Sunday, August 15, 2010

music of the hemispheres

Sciencenews | “No one questions that listening to music at a very early age affects the spatial, temporal reasoning that underlies math and engineering and even chess,” Miller said.

Actually, a lot of researchers questioned the link between listening to music and smarts. In the original study, the “Mozart effect” was minor and lasted only minutes. Follow-up studies found the effect specific neither to the composer nor to music. Students listening to Mozart were just more stimulated than those listening to a relaxation tape or silence. And while arousal can improve learning, research suggests, the effects can be fleeting and aren’t limited to music. Assessments of the original report now tend to be dirges: In the May-June issue of Intelligence, researchers from the University of Vienna published a paper titled “Mozart effect–Shmozart effect.”

“It’s a short-lived effect and it spawned a huge industry of baby Einstein, baby Mozart CDs, all sorts of stuff,” says Aniruddh Patel of the Neurosciences Institute in San Diego. “But the science behind it is pretty thin.”

Yet even though listening to Mozart won’t make you smarter, a growing body of evidence suggests that playing his music will. Musical training doesn’t just make you a better musician — the acquired skills seem to transfer to other areas, various studies have found. And research focused on the brain’s particular relationship with music and language suggests that engaging the mind with musical training could remedy language impairments such as dyslexia.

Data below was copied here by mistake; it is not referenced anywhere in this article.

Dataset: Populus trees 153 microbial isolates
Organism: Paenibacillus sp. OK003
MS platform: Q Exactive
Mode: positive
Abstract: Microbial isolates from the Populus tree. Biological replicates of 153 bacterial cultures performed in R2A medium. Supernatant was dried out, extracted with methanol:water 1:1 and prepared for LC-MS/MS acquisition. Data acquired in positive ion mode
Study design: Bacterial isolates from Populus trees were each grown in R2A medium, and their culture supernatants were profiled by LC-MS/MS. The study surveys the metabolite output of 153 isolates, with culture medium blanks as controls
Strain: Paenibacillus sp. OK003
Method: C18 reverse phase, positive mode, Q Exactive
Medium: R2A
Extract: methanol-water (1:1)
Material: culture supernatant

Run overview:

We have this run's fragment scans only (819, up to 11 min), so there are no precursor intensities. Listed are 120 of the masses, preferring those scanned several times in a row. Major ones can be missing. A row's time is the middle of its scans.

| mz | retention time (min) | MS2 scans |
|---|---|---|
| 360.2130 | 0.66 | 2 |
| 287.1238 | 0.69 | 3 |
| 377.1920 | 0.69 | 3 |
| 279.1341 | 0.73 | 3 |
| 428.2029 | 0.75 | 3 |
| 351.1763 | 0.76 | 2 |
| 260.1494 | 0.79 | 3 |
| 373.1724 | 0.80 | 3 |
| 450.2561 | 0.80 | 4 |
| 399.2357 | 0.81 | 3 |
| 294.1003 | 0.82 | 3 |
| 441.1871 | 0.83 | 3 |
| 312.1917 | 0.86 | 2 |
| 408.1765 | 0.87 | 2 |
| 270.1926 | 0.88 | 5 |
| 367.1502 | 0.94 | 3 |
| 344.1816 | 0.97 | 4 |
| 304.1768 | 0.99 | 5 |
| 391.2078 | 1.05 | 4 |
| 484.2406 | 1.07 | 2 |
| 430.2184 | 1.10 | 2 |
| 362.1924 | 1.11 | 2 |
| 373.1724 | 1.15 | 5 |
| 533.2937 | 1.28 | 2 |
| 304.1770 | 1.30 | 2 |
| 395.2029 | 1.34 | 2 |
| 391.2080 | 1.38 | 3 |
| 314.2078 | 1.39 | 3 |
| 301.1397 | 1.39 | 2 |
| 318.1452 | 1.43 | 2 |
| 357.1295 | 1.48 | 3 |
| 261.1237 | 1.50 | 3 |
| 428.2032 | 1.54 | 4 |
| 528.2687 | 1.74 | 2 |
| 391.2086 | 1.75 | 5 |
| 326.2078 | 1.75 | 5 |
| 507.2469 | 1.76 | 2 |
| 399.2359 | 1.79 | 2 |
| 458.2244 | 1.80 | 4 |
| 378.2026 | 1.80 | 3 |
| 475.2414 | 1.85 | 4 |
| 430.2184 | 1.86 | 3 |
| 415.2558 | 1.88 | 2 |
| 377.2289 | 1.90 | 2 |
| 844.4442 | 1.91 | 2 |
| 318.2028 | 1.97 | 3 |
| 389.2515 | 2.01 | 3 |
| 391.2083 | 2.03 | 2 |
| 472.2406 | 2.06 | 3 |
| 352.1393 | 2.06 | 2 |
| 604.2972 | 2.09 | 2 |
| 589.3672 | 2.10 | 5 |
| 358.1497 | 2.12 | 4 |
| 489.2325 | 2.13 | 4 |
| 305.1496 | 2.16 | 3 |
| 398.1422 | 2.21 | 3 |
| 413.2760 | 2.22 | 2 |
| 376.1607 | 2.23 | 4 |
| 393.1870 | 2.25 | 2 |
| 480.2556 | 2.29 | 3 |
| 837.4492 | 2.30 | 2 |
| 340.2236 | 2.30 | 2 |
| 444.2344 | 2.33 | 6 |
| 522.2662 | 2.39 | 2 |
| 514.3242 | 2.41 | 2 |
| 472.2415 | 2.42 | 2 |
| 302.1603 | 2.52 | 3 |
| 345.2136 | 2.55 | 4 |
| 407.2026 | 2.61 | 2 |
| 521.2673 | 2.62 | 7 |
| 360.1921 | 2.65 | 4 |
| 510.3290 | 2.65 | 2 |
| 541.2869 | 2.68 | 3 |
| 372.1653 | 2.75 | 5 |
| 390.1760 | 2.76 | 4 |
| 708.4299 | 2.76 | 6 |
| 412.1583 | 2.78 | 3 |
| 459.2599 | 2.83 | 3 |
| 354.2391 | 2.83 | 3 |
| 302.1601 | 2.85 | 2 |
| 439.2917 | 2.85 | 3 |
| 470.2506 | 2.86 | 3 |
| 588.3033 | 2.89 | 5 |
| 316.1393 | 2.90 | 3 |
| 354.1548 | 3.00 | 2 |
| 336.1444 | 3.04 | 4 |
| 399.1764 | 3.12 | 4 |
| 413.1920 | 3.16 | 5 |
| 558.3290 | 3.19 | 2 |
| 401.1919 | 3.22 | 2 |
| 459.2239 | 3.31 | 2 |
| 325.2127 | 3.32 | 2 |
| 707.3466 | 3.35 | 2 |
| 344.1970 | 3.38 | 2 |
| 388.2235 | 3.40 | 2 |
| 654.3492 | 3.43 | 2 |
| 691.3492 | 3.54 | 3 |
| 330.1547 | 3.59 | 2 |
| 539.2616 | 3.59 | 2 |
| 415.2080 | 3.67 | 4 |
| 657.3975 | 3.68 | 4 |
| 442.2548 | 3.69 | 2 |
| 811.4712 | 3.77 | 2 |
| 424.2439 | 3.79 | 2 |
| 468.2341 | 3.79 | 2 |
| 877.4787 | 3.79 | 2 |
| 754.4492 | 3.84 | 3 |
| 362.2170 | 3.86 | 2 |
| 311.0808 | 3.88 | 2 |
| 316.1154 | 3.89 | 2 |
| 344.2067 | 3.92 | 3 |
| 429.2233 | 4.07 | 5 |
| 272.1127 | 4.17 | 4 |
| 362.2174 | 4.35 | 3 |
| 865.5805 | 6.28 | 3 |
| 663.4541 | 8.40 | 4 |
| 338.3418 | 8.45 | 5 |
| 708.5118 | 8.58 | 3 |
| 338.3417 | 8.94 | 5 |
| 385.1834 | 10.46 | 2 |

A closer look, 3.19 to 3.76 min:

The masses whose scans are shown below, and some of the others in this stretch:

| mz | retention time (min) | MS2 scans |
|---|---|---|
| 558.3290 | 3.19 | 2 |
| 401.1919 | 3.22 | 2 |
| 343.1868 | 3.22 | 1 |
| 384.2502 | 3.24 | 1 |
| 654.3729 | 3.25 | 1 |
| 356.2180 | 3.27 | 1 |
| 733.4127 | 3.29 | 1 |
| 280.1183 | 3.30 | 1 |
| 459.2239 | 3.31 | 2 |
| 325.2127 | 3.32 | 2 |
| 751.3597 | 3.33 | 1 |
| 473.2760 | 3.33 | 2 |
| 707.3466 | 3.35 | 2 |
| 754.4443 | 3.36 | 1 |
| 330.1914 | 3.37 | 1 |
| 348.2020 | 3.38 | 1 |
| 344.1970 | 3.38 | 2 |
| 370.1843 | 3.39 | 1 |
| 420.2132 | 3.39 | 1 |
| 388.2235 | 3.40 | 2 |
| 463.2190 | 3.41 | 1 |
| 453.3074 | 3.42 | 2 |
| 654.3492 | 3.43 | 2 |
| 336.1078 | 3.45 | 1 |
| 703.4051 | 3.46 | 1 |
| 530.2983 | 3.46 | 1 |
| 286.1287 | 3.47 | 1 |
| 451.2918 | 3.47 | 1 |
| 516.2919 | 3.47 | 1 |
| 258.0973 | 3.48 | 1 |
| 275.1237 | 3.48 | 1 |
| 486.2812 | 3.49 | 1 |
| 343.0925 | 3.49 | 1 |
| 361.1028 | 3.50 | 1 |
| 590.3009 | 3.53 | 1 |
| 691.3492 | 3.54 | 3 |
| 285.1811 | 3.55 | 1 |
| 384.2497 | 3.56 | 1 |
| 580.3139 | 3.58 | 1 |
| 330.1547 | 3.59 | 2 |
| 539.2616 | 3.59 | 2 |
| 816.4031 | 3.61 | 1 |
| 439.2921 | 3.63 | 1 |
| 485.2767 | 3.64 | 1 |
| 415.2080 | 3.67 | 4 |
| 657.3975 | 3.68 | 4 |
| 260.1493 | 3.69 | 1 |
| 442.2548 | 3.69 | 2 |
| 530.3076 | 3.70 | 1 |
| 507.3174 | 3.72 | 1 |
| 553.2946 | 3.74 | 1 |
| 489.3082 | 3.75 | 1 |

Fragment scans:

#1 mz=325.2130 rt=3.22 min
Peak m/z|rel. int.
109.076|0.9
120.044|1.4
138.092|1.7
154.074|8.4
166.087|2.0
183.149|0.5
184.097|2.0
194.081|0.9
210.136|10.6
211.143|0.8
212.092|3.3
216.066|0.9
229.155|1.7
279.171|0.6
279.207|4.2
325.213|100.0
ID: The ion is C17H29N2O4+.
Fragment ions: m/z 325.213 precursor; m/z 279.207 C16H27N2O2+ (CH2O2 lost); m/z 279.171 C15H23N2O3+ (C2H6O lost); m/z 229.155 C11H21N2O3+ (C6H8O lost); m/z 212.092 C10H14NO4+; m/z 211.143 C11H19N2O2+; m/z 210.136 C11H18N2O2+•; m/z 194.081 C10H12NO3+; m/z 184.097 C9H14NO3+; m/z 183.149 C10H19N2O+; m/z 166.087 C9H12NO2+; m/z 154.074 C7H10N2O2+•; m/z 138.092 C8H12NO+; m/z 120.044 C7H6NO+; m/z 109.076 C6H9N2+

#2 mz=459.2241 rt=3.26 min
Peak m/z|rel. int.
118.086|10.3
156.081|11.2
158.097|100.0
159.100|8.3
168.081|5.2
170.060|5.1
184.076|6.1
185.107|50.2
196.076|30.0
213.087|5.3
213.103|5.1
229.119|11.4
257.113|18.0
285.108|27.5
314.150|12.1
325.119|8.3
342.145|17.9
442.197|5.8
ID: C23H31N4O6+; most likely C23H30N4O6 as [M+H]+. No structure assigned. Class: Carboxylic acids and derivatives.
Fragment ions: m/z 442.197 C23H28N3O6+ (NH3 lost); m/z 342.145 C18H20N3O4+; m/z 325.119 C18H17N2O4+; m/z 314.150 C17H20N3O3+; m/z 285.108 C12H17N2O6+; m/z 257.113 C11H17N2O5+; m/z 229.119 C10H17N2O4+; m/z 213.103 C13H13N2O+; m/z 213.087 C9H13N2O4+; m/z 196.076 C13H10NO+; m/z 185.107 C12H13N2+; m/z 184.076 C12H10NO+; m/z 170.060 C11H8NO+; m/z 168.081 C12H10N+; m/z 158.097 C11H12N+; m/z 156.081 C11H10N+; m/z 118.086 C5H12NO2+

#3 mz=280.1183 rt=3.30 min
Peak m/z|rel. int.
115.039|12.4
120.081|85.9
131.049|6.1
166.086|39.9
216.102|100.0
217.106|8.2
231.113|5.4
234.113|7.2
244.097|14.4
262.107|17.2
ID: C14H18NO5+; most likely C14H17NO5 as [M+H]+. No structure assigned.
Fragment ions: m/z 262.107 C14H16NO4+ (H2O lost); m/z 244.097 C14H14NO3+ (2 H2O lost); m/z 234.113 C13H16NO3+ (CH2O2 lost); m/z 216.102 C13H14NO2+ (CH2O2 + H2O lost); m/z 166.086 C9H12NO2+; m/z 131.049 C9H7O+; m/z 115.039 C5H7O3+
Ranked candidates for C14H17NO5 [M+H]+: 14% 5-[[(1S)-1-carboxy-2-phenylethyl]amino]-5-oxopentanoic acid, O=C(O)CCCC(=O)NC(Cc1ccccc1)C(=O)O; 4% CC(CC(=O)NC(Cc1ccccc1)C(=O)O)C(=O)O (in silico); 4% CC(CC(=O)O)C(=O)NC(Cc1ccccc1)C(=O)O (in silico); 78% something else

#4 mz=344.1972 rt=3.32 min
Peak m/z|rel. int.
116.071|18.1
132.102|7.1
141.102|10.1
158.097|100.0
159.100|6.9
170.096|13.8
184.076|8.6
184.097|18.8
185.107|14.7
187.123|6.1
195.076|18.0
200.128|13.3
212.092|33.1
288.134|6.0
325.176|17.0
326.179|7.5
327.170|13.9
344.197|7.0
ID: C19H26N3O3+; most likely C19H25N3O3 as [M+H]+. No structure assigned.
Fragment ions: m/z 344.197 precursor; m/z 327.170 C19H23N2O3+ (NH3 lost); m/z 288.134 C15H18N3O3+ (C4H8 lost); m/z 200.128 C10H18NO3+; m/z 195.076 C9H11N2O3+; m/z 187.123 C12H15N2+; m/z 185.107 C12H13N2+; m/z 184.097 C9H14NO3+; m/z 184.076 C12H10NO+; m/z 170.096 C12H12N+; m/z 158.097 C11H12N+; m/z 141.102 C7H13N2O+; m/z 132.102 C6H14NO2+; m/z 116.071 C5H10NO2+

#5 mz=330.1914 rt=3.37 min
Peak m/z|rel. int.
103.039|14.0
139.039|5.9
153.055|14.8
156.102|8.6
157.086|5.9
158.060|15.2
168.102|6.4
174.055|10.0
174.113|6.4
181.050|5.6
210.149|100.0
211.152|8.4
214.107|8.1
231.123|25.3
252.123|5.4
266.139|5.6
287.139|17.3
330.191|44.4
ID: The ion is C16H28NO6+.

“There really is now so much evidence showing that musical experience has a pervasive effect on how the nervous system gets molded and shaped throughout our lifetimes,” says Nina Kraus, head of the Auditory Neuroscience Laboratory at Northwestern University in Evanston, Ill. “This kind of transformation comes about only with active engagement with sound. My daddy always said, ‘You never get something for nothing.’ You’re not going to get big biceps by watching wrestlers — you’ve got to do it.”

In the long run, musical training appears to improve a suite of verbal and nonverbal skills. Playing an instrument may add finesse to how people move their bodies. Making music makes you hear better, fine-tuning the ability to extract a signal from noise. Musical training also may improve grammar skills, the ability to grasp meaning from words and to distinguish a question from a command.

Until recently, establishing cause and effect for music’s mental impact has been difficult. But long-term studies peering into brain structure and activity are now showing that musical training changes the brain in lasting ways.